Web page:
jack, 'mug' or 'rob' (lines 4, 25 and 46)

bless, as a discourse marker (oh bless in line 42) can mean 'let it go, stop'; as an adjective (they're bless in line 42) it means 'OK' or, sometimes, 'sweet'.



Tina, an 18 year old mixed-race White British/Indian, tells a story in this extract about how she avoided being mugged when she was walking home with two friends. Like many of the stories people tell in everyday life, much of the detail lies in what people said and thought, including herself, so the extract is rich in quotative expressions. When the quotative is BE LIKE it is not always clear whether it is introducing what someone said or what they were thinking. This is a typical characteristic of this expression.

Transcript PDF: 

Walking home from cadets transcript.pdf

Discussion points PDF: 

Walking home from cadets_discussion points.pdf


oh and I nearly got jacked . <laughter>
when I was coming home from cadets <laughter>
I was at cadets on Thursday right?
and erm me and my friend (name) and this girl called (name) usually get the bus home but we have to walk . up a . some big hill .
and I saw this big gang
and I thought . "I don't think we should go this way cos look at the big gang"
and they're like "ah yeah we'll go back and we'll get the teacher to bring us" the cadet teacher
and I thought "ok now I'm not being that wimpy” yeah “I'm not going that far"
I said "we'll just walk up the other way"
this is them "it's alright for you you know your way around this area you can get away from them"
I thought "no but they won't see us going up here"
so they thought "no we'll just walk down"
so I thought "oh how sad is this"
so I thought "follow them"
and then we saw (name) and (name) these other boys who think they're proper bad . and we thought "ok we'll walk with them and these other two Turkish girls"
. so we walked past the big gang and the girls they get out on their phones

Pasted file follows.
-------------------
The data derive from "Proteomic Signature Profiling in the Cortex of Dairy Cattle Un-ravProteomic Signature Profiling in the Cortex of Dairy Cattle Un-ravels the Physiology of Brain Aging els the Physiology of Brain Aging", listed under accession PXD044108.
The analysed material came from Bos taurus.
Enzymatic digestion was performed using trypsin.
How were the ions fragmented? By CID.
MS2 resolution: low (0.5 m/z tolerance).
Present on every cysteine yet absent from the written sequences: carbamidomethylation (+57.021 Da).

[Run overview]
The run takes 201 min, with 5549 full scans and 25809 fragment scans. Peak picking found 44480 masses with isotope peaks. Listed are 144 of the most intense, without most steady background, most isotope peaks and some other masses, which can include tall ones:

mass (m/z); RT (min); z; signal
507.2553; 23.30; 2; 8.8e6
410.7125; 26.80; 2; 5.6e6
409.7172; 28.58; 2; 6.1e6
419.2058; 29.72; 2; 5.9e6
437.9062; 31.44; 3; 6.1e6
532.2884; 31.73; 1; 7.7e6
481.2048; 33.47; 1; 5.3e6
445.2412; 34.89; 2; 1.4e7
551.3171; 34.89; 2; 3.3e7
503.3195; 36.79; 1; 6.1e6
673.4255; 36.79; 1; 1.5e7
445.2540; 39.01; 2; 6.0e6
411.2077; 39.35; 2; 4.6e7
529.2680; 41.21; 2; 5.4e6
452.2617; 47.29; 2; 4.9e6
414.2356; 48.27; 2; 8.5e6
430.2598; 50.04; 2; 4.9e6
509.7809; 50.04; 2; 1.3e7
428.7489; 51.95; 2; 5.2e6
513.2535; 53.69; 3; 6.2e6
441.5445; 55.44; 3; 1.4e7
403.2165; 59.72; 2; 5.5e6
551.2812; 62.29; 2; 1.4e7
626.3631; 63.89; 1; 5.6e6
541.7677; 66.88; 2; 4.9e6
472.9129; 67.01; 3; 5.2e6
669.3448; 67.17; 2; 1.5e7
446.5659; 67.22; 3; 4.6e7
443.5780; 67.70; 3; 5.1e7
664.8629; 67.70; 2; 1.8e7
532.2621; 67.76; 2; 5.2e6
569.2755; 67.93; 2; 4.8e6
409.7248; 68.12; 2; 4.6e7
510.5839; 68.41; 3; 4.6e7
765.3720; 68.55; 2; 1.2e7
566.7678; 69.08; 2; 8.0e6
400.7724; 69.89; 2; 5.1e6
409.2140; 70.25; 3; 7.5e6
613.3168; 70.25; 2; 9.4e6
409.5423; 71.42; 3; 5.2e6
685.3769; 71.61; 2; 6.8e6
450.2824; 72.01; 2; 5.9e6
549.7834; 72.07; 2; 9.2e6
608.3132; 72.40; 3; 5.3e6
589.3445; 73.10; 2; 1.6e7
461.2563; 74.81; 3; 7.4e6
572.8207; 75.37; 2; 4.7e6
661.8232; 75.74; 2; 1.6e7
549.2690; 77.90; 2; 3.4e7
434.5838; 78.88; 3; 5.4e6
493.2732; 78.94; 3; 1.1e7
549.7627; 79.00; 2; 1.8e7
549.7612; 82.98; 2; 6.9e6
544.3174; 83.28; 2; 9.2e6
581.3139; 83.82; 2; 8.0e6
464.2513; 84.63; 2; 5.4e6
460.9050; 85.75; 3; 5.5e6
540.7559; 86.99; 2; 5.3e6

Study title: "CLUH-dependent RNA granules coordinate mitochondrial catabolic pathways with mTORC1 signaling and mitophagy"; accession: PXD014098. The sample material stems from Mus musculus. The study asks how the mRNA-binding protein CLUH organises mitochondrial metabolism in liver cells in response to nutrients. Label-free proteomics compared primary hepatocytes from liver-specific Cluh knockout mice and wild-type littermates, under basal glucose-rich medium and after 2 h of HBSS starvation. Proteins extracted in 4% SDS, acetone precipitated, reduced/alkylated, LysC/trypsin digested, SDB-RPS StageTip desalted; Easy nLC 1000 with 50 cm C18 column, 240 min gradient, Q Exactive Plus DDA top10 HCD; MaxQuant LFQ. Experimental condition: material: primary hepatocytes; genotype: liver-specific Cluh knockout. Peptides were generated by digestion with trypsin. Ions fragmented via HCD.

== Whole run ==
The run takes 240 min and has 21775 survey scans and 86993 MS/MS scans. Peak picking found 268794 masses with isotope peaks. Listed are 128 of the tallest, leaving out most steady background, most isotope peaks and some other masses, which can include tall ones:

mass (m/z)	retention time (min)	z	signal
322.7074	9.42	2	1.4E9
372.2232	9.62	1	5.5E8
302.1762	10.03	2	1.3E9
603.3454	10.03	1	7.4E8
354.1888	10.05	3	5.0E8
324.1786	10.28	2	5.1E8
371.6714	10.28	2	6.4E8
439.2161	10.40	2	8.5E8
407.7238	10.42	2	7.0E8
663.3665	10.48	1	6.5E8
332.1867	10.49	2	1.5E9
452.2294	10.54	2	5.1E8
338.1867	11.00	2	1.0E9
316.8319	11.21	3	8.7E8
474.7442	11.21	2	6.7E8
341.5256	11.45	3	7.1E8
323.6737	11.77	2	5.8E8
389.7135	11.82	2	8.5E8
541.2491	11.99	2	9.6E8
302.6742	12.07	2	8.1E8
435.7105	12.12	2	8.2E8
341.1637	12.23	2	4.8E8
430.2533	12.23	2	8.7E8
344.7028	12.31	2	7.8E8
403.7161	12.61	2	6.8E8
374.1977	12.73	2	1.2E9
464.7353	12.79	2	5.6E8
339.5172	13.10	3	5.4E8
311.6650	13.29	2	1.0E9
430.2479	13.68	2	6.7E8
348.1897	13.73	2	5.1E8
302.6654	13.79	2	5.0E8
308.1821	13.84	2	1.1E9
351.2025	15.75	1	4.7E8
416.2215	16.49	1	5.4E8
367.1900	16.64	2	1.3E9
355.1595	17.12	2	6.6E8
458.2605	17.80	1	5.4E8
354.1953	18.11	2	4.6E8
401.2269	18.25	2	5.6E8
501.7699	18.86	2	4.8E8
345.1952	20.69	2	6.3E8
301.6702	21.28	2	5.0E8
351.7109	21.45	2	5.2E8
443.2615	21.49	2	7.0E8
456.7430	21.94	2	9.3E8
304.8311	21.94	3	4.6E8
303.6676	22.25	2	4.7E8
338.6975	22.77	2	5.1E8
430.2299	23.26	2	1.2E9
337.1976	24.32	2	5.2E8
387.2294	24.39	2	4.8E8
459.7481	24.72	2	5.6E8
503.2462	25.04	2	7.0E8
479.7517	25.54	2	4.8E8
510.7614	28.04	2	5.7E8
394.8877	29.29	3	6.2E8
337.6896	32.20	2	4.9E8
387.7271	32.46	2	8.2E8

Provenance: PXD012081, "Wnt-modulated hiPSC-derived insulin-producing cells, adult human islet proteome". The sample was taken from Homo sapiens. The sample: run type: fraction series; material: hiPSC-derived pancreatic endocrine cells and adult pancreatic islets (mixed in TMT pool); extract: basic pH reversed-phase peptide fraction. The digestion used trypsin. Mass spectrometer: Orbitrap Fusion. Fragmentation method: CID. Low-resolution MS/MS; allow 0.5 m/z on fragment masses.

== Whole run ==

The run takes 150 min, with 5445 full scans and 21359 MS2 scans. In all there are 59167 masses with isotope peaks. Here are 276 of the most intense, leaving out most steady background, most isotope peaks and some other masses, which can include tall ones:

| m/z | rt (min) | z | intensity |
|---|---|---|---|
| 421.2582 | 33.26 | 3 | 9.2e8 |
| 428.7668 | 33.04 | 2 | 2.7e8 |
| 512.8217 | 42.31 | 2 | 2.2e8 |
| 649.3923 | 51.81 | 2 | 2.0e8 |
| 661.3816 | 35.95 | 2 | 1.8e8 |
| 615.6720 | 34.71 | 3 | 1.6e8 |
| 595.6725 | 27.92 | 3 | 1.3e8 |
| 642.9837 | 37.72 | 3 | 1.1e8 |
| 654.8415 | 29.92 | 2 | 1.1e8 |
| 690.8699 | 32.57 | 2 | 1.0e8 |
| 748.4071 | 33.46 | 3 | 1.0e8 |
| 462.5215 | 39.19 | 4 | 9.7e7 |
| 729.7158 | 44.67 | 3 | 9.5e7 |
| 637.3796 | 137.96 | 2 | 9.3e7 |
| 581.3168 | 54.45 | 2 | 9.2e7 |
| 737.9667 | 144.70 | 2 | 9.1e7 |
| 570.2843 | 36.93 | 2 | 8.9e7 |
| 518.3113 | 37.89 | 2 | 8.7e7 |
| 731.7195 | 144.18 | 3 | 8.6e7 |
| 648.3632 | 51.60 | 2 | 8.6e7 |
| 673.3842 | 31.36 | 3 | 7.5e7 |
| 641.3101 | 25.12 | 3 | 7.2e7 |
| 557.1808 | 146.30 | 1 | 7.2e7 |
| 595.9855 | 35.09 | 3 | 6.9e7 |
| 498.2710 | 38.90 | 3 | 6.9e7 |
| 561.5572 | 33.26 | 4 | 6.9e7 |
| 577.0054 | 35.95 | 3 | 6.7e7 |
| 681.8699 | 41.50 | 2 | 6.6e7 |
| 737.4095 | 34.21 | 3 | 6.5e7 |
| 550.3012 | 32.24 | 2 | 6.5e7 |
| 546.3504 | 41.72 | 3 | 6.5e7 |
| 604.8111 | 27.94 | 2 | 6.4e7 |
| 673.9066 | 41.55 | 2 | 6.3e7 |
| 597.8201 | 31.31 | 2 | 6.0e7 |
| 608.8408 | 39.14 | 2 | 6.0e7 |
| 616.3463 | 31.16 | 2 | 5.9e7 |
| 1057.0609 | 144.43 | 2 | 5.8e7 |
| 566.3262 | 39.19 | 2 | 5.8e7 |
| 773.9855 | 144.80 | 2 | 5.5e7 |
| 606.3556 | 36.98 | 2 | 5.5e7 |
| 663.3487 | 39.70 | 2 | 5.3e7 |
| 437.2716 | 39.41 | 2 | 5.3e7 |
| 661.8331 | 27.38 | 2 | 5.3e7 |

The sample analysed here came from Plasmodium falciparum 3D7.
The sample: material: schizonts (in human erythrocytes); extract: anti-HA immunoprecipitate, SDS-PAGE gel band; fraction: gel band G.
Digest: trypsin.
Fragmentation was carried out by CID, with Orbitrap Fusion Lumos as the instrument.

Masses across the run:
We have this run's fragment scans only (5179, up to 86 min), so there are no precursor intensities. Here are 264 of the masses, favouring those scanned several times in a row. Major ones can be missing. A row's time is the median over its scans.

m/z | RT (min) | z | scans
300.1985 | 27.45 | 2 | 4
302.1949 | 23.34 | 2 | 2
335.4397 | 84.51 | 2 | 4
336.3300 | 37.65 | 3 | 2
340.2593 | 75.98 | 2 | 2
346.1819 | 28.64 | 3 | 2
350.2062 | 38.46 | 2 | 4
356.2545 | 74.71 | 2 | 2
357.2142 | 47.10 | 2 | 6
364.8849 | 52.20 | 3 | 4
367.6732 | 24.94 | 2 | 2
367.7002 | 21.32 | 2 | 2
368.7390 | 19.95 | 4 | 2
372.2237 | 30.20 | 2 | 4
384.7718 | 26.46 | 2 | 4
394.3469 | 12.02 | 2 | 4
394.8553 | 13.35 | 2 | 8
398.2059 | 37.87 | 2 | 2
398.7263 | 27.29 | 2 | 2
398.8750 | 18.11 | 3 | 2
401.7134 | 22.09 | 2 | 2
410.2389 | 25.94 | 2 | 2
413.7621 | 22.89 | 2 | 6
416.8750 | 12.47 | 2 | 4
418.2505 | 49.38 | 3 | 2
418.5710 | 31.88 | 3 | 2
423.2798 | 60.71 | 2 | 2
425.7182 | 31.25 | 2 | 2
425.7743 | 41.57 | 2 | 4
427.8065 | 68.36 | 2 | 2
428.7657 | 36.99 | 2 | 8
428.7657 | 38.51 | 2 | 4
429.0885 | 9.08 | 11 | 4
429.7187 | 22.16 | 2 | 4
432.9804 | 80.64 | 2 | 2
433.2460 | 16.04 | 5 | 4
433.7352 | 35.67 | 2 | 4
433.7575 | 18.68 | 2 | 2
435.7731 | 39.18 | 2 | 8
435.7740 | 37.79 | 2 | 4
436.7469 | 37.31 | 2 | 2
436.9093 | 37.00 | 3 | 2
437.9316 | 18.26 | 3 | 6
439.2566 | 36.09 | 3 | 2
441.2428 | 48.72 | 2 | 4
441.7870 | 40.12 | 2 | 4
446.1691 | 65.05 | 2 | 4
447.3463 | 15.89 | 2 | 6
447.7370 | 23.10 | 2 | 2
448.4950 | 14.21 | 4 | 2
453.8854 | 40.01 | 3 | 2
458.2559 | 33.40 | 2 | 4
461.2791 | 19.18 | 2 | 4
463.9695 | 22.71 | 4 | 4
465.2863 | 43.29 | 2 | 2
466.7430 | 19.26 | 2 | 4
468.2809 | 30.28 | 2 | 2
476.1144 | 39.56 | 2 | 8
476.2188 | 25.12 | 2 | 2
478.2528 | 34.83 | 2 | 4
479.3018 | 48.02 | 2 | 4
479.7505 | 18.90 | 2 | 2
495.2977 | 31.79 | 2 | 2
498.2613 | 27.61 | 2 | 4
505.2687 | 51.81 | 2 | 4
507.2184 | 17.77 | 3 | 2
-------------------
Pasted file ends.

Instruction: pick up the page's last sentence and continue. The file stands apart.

and I thought "how thick can you get . getting your phones out when there's a big bunch of people there"
and I thought "ok we're gonna get jacked"
but they never done nothing
so when we turned around the corner
I looked round
and I saw the guy running towards us .
and (name) goes . before this he goes "they're just pussies man all I wanna do is go home"
next minute about ten of them are surrounding us going "<kisses teeth> come here come here blood come here come here what you got for me?"
and I was like "oh my god"
and the rest of them were just leaving him while me and my friend (name) thought "no we can't leave him" .
then I was looking at this boy on the bike
and I was thinking "I swear I know you"
so then afterwards I was like "oh yes (name)"
this guy called (name)
I was like "you alright (name)?"
he was like "yeah ok"
he was like "oh bless bless leave them all alone x” you know “they're bless"
all this crap that they were saying
so I thought “ok I got them out of it” so
and I saw some of my primary school mates
they tried to jack us and all <tut>
they didn't know it was me .
I was like "I know you your name's (name) (name) and (name)"
and all of them I was like "yeah I know you"
I was like "I'm little geeky (name) do you remember me?" <laughter>
and they're like "ah I remember you"
I was like "yeah <tut> I've changed a lot" 

Return to top